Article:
UK’s First Ever In-Depth Study of Stray Cats Launching in Nottinghamshire

The UK’s first study of stray cat population has been launched this week with cat lovers in Bulwell, Nottinghamshire being invited to download the free Cats Protection mobile phone app to track homeless cats.

Developed by Edinburgh University, the Bulwell Cat Watch app launched at in September and is the pilot test for the scheme. It is hoped the findings of the study will allow the charity to target neutering programmes to reduce and control stray populations.

Cats Protection’s Neutering Manager Jane Clements said that, if successful, the scheme will be trialled in other areas with a view to being rolled out across the UK.

She explained: “At the moment we are targeting a specific area of Nottingham which we believe has a fairly high stray population. We’re asking members of the public to download the app onto their mobile phone which will enable them to quickly and easily send photos and details of cats they believe are homeless.

“The data we gather will enable us to target our neutering work which in turn will help reduce the long-term stray population.

“Harnessing the power of mobile technology is really exciting for us and this project has the potential to revolutionise the way we tackle the stray cat population.

“If successful, we are looking for it to be eventually rolled out across the UK, to help us assess the numbers of stray cats and control populations nationally by means of targeted neutering programmes.”

Cats Protection is the UK’s largest cat charity and helps to neuter 159,000 cats and kittens a year, 19,000 of which are feral cats.

Jane explained that the charity operates Trap, Neuter, Return programmes to help reduce and control the number of stray or feral cats. Cats are caught in humane traps, taken to a veterinary surgery for the simple neutering procedure and then returned to their outdoor homes.

She said: “Because many stray cats have been born on the streets, they have not been sufficiently socialised and may be too wary of people to live as domestic pets. In these cases, the most humane approach is to ensure they are neutered and allow them to continue living in safe, outdoor environment.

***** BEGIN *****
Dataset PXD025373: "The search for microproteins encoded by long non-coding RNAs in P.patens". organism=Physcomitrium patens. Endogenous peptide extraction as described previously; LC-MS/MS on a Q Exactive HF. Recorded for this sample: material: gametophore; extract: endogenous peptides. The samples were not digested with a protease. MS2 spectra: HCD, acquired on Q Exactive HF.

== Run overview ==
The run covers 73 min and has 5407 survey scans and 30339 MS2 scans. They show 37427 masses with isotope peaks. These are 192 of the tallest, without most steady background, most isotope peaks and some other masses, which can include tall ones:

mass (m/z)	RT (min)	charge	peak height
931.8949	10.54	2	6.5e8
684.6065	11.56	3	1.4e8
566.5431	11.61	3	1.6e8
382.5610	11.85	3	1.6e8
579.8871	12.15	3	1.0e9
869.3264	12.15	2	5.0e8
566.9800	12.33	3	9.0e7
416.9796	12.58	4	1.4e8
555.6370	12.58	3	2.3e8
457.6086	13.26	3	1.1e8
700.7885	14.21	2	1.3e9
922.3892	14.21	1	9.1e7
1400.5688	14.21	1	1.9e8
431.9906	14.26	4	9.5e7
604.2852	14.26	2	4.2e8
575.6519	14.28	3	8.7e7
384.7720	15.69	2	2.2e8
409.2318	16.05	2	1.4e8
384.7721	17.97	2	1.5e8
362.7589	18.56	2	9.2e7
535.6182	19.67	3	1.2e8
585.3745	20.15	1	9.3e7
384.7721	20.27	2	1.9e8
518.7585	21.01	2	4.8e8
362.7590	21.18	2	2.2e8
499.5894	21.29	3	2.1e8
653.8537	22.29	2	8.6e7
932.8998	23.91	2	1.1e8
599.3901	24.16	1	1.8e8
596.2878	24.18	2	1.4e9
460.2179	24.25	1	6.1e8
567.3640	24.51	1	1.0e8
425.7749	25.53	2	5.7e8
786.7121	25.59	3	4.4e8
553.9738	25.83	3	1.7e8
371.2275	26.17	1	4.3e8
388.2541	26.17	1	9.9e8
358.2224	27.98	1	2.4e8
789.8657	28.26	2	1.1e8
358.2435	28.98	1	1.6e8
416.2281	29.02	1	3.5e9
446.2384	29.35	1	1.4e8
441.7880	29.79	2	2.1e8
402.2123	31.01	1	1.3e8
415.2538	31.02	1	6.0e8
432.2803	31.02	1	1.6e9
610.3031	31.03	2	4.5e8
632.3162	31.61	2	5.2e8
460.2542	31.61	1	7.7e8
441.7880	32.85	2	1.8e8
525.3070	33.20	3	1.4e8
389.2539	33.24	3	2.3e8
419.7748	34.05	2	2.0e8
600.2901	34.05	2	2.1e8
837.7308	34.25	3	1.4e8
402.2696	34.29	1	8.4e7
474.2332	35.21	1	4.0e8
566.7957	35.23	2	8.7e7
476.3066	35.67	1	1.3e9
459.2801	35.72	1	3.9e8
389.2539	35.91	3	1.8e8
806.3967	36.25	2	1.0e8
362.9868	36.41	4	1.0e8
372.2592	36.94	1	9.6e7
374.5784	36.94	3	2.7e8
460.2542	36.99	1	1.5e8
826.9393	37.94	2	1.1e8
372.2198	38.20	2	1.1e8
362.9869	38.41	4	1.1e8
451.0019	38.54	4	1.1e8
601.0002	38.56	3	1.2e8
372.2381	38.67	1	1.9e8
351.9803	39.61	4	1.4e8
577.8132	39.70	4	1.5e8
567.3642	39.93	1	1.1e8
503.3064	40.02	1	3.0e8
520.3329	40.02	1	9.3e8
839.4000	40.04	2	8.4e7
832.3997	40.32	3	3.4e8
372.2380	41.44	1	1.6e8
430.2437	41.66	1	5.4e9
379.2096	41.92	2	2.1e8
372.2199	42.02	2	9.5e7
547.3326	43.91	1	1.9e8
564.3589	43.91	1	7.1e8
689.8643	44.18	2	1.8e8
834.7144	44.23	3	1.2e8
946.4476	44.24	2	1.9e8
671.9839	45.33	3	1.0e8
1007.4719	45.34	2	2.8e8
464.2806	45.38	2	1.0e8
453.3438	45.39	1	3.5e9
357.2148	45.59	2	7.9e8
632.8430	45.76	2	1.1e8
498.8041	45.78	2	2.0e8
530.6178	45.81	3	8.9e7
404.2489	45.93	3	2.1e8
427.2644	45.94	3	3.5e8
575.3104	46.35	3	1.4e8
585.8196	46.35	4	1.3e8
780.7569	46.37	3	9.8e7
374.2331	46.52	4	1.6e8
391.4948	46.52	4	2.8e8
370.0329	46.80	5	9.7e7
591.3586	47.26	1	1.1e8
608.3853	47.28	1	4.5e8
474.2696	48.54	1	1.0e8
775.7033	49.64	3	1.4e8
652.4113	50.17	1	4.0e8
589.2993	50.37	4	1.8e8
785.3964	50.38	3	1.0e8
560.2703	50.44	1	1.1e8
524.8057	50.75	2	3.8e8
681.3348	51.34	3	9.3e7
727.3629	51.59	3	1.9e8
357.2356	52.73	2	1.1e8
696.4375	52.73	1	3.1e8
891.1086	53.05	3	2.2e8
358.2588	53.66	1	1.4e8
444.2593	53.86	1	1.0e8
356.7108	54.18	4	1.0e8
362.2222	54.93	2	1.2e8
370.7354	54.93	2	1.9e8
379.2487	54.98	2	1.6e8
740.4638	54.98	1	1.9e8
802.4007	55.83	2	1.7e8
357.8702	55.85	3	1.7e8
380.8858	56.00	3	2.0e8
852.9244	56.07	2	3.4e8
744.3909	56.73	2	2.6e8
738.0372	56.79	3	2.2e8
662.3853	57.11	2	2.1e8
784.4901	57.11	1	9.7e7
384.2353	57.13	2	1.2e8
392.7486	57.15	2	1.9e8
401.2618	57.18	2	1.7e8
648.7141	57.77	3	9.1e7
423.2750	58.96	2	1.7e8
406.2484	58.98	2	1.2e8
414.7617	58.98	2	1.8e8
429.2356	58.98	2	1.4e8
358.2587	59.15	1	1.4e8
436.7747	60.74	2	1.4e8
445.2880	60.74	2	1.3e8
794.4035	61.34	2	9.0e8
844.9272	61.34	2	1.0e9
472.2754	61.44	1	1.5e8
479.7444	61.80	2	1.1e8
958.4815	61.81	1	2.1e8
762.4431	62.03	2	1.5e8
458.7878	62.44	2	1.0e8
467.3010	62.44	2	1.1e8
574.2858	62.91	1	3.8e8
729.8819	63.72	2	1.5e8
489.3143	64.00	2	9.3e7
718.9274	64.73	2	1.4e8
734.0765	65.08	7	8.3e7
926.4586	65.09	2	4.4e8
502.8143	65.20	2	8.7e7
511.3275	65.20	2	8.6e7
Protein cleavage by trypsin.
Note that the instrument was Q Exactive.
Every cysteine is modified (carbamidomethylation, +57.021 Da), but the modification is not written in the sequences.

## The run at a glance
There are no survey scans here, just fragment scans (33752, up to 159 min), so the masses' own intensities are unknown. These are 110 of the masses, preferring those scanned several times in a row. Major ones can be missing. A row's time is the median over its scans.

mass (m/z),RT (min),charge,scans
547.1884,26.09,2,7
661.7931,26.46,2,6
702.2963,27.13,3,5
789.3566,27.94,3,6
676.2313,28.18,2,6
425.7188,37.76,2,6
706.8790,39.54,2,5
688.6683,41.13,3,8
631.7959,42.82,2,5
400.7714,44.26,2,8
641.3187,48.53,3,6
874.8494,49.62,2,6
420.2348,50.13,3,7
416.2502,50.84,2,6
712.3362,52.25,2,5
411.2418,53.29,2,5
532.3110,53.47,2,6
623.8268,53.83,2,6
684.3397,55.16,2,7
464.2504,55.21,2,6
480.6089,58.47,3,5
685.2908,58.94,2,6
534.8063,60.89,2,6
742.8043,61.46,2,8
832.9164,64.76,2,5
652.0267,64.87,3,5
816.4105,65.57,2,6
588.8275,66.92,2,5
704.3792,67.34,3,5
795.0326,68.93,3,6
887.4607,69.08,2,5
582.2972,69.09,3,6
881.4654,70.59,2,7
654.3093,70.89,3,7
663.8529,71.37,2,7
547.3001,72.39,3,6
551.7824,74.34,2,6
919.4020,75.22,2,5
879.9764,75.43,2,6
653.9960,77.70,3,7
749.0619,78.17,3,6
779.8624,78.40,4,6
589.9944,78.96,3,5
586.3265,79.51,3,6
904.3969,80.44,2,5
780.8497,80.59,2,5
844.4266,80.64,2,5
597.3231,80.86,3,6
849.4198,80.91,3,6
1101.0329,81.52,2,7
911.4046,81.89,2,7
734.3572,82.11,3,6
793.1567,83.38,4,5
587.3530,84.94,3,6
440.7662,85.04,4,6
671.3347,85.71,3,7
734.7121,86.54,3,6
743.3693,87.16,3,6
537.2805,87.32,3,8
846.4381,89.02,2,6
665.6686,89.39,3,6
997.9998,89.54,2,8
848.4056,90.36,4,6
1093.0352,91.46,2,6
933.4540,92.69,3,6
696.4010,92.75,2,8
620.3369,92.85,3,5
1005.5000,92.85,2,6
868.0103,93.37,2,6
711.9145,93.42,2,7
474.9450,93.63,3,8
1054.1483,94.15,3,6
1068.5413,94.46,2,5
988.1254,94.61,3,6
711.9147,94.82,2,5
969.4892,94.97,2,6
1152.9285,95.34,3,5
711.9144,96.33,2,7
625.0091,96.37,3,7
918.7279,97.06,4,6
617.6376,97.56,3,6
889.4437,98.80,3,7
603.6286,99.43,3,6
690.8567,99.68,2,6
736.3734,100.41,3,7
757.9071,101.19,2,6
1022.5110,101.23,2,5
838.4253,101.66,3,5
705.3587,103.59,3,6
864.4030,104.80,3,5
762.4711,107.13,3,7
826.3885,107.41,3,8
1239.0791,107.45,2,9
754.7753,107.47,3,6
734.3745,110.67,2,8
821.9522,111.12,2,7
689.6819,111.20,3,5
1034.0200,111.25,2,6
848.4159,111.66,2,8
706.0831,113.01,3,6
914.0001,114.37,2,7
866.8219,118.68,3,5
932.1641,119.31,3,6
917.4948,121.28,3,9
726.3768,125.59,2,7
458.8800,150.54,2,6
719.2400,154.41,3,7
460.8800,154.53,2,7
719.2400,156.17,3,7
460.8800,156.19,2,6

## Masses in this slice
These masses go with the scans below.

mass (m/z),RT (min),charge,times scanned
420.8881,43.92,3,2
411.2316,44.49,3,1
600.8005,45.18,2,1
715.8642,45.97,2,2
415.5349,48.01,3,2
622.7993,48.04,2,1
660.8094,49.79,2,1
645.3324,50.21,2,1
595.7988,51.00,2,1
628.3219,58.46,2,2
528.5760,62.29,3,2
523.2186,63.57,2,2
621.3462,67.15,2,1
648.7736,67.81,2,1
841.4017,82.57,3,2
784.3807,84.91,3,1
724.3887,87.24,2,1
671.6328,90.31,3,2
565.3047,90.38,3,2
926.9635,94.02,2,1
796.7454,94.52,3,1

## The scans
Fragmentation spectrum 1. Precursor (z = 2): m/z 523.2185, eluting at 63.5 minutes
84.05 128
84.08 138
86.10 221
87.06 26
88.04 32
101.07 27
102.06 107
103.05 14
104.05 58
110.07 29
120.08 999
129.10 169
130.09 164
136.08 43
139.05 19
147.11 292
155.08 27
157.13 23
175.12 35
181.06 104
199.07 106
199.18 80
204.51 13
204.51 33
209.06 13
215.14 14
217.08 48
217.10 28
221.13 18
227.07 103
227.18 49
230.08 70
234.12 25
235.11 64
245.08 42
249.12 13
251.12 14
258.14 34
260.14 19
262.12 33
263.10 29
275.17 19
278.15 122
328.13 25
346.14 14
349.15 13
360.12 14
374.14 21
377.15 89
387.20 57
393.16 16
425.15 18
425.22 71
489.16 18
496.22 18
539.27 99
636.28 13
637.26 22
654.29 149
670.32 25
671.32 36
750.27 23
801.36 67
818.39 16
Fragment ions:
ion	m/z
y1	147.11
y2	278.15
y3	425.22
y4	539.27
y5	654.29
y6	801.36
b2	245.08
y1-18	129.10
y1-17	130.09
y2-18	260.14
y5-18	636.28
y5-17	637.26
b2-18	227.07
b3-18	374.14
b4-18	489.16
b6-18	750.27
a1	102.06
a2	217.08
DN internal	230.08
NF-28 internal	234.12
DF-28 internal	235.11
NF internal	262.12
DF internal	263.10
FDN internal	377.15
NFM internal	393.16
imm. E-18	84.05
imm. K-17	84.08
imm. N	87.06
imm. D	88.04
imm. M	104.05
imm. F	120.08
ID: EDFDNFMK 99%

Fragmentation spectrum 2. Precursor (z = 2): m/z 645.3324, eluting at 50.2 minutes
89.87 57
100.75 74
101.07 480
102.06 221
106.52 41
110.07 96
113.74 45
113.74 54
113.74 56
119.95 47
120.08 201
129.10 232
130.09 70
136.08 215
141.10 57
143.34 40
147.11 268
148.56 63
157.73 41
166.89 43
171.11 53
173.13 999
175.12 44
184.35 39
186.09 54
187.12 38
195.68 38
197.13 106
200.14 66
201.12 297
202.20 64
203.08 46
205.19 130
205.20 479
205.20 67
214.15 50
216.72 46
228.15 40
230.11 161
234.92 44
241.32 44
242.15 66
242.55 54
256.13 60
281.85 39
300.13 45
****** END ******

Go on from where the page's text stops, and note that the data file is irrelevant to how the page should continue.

“Removing feral cats may temporarily reduce the numbers but this leads to what is known as the ‘vacuum effect.’ Any cats left behind will continue to breed and others will move into the area which is clearly a good source of food and shelter.

“Neutering offers many solid benefits to cats and owners alike as a neutered cat is less likely to spray, less likely to roam and also less likely to fight. Neutering also helps guard against disease as fighting cats are more at risk of life-threatening diseases that can be transmitted through biting and saliva.

“If left unneutered, cats are prolific breeders, with females capable of producing 18 kittens a year, and the cycle continues. By breaking the breeding cycle, we hope to bring down the number of strays in the long-term.”

Although there is an estimated population of 10.5 million cats living as household pets, there is no accurate figure of the number of stray cats.

The scheme is already underway in the NG6 postcode region, an area with 8,000 households. The mobile app can be downloaded for free from the Google Play store or the App store by searching for Bulwell Cat Watch.

To find out more, visit www.cats.org.uk/bulwell-cat-watch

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